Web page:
I also started a practice that each developer can pick a ‘card’ to work on during the next sprint, because developers grow with the challenges they face. I seek to instill that attitude where we look not only for team challenges but also for individual challenges.
In addition, I believe it helps a lot to have weekly or bi-weekly one-to-one meetings.
How do you foster an inclusive, productive culture?
Fostering an inclusive and productive culture is directly connected with some of the factors previously mentioned: recruitment, engagement, sense of belonging, transparency, leadership.
It’s also important that the team also feels responsible for contributing to this. As a leader, you should be the first to set the example in terms of teamwork and behaving professionally, so that others can mirror this.
How do you manage your own stress levels and productivity?
I try to have some mindful moments (I use an App to help) by putting things in perspective, avoiding going into the ‘stress loop’, and facing the situations with positivity. For example: with my daughters confined at home, I had to see the situation as a positive one, taking advantage of the extra time with them and be 100% present; really use those moments to shut down from work.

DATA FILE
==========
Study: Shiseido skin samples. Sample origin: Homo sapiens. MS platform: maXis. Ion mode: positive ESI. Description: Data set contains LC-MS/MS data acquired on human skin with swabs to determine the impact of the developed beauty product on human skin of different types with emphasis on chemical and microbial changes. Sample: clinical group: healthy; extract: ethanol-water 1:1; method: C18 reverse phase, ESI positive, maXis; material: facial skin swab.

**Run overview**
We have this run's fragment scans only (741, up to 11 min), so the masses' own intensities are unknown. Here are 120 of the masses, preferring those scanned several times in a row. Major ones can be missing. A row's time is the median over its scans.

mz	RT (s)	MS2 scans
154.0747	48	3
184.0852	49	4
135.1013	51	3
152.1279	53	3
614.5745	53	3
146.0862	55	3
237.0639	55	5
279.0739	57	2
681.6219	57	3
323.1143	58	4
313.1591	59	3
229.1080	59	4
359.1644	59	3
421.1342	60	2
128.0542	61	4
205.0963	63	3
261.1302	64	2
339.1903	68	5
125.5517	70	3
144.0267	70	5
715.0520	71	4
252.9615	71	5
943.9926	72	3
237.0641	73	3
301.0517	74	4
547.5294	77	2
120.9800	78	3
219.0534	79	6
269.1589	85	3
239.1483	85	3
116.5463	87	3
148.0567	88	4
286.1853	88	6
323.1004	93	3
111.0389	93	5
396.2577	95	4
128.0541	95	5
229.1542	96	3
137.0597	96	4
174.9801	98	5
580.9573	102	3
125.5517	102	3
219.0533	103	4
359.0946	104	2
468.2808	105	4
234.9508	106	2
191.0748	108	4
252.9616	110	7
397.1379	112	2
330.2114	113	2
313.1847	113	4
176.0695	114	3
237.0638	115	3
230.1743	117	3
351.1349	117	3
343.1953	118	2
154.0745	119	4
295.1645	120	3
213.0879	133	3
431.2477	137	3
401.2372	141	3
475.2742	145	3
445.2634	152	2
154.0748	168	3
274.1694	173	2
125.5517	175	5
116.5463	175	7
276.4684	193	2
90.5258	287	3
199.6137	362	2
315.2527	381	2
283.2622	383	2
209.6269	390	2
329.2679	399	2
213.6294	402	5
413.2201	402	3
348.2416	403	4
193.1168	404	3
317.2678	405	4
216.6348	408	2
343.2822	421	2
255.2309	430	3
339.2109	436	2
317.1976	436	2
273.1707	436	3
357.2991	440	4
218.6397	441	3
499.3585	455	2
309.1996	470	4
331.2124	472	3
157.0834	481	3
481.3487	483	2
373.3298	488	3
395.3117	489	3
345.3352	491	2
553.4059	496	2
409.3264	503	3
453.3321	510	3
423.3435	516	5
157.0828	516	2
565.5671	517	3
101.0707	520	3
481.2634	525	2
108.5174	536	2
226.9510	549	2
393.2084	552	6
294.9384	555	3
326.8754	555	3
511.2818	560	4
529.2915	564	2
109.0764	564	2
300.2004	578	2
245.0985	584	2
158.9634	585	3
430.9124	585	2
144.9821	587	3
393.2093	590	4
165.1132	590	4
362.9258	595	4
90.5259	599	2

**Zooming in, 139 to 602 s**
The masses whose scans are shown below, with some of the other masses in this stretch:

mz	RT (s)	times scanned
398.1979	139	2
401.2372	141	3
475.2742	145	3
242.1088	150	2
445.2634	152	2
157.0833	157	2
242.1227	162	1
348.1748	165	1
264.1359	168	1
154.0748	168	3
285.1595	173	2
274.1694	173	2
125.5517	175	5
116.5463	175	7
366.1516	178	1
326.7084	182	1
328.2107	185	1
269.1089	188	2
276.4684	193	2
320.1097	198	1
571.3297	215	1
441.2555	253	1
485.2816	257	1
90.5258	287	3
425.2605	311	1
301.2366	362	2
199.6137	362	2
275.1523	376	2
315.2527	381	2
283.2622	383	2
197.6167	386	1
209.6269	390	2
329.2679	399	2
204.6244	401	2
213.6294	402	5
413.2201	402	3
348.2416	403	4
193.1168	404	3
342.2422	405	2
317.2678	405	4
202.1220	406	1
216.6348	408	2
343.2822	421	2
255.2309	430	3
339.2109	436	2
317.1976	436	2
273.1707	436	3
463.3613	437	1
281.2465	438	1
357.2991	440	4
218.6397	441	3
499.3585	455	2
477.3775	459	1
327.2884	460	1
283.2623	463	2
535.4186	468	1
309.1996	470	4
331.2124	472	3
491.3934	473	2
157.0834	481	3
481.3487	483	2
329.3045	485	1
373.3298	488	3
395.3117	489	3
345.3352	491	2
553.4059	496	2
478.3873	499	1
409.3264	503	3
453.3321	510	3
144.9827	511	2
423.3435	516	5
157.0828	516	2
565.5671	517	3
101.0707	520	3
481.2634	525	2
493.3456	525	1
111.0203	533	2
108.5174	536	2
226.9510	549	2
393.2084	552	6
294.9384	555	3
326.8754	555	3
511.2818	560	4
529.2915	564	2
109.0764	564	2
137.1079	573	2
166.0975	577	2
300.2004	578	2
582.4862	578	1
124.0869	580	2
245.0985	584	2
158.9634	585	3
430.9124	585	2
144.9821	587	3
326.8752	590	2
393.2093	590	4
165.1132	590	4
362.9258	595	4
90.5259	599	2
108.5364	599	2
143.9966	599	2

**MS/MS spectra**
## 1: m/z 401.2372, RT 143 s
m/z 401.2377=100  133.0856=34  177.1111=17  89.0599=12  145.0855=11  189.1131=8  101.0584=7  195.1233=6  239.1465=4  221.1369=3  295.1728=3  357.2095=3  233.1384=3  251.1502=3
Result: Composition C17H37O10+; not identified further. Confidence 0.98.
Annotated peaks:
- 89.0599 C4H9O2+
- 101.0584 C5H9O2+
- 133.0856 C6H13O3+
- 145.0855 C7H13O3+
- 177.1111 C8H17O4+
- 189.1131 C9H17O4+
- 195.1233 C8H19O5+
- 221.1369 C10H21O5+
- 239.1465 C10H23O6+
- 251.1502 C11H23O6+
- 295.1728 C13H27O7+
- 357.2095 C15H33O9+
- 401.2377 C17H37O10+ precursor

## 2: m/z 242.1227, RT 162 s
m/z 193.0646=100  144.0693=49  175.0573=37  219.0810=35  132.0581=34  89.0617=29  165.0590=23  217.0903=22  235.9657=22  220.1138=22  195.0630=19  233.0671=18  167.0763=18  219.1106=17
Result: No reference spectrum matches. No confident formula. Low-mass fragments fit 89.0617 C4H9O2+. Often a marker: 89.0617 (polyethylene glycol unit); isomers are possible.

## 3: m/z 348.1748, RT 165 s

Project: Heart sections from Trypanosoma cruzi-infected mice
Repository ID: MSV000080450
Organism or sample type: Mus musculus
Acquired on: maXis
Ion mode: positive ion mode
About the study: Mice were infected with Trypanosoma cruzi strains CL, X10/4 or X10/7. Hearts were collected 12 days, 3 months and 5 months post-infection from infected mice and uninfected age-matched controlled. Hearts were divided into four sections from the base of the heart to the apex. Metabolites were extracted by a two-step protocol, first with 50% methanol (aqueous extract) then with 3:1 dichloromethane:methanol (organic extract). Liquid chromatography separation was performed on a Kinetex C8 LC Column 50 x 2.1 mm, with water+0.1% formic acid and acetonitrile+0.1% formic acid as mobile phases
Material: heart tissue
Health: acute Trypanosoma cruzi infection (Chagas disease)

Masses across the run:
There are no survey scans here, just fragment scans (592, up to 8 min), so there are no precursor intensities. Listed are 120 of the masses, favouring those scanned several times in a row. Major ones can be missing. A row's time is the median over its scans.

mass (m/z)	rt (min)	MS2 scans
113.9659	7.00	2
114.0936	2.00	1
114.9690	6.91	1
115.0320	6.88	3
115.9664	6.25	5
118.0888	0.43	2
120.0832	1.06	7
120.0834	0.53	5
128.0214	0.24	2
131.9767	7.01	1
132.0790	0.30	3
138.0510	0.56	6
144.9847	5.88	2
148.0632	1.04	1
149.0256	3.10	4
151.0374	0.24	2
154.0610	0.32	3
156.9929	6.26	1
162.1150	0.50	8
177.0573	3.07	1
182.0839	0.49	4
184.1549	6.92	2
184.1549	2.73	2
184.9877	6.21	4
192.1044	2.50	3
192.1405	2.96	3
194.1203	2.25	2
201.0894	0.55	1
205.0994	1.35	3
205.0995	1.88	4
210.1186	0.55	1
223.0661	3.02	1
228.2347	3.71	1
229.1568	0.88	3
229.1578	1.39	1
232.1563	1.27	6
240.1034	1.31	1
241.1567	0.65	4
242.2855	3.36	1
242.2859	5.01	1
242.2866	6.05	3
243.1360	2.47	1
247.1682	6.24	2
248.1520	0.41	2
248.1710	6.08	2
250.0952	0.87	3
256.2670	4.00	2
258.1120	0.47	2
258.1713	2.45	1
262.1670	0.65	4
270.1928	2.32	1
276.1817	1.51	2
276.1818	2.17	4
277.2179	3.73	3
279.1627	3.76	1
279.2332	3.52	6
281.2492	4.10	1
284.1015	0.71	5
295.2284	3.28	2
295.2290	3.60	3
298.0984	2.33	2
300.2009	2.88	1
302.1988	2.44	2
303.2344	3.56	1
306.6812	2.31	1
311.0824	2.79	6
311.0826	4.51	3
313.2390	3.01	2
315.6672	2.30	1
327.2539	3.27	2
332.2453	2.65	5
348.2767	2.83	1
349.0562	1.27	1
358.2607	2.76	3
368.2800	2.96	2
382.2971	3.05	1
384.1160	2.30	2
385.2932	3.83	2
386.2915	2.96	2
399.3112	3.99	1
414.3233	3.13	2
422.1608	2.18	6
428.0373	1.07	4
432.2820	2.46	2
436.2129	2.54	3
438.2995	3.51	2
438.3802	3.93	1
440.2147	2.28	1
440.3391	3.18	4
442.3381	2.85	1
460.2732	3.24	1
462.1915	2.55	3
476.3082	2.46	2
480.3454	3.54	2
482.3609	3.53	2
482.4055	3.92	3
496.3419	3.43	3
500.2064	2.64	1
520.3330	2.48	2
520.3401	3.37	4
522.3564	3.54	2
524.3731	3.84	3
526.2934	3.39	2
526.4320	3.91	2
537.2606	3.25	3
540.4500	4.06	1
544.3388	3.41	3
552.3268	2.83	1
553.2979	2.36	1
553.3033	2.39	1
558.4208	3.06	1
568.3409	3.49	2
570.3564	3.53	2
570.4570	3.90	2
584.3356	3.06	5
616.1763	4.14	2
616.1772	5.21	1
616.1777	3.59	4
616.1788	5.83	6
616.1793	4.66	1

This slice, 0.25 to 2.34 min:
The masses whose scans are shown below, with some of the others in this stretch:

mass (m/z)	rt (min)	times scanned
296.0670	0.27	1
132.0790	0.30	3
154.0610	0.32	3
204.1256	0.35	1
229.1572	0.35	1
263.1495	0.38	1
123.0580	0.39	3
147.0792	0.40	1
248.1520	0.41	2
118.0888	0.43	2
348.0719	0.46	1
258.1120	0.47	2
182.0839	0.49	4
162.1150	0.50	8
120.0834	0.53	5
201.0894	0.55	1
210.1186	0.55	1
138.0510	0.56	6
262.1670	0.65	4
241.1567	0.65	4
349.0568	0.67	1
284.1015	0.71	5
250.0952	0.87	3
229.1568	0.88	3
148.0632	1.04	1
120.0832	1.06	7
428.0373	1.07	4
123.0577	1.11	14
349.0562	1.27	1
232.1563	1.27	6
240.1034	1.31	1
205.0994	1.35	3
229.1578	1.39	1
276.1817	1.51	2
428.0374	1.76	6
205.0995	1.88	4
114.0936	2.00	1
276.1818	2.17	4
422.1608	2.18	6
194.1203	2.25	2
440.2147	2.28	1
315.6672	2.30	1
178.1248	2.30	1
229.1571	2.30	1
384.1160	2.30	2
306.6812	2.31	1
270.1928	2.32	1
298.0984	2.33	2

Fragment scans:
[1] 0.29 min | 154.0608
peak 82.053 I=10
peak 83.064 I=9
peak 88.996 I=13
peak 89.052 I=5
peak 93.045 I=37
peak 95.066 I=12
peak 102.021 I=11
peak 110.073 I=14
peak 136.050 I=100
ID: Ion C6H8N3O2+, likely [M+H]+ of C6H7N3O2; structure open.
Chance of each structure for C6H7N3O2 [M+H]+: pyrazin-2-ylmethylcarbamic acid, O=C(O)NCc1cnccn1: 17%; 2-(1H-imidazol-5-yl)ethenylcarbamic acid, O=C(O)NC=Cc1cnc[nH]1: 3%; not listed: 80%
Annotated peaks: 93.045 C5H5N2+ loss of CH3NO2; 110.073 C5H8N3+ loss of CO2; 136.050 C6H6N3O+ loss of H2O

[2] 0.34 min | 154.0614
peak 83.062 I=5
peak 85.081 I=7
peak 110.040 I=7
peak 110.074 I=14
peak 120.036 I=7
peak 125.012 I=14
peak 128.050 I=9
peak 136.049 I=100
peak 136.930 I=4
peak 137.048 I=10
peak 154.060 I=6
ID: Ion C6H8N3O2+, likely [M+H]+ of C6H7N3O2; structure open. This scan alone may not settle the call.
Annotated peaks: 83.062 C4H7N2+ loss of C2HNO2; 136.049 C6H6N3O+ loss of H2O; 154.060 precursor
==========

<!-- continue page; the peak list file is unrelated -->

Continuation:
To improve my productivity and when I need to focus, I tend to shut down Slack and close emails. Another trick to avoid people filling up your agenda is to block your calendar with slots for deep focus and/or be more hands-on.
I also prioritise my to-do list using the simple logic: Now/Next/Later.
How do you stay in sync with other parts of the business?
With the product team, we have a very close relationship and therefore several touchpoints during the week. From a more operational standpoint, product managers participate with the developers and user experience in Scrum ceremonies, and we tend to have several roadmap syncs. We also have a weekly watercooler session to discuss any topic.
With the other Heads (my peers), I have bi-weekly one-to-ones.
Because each area presents a monthly ‘Point Of Situation’ report to the board, I closely watch those moments and, when necessary, follow-up particular topics in dedicated meetings. I use the same approach with OKRs from other areas, closely monitoring relevant topics.
Where do you see yourself in five years’ time?
Creating a new tech product and/or co-founding a company
And finally, what product do you wish you’d invented?
The open-source Linux Kernel
Great, thank you Carlos!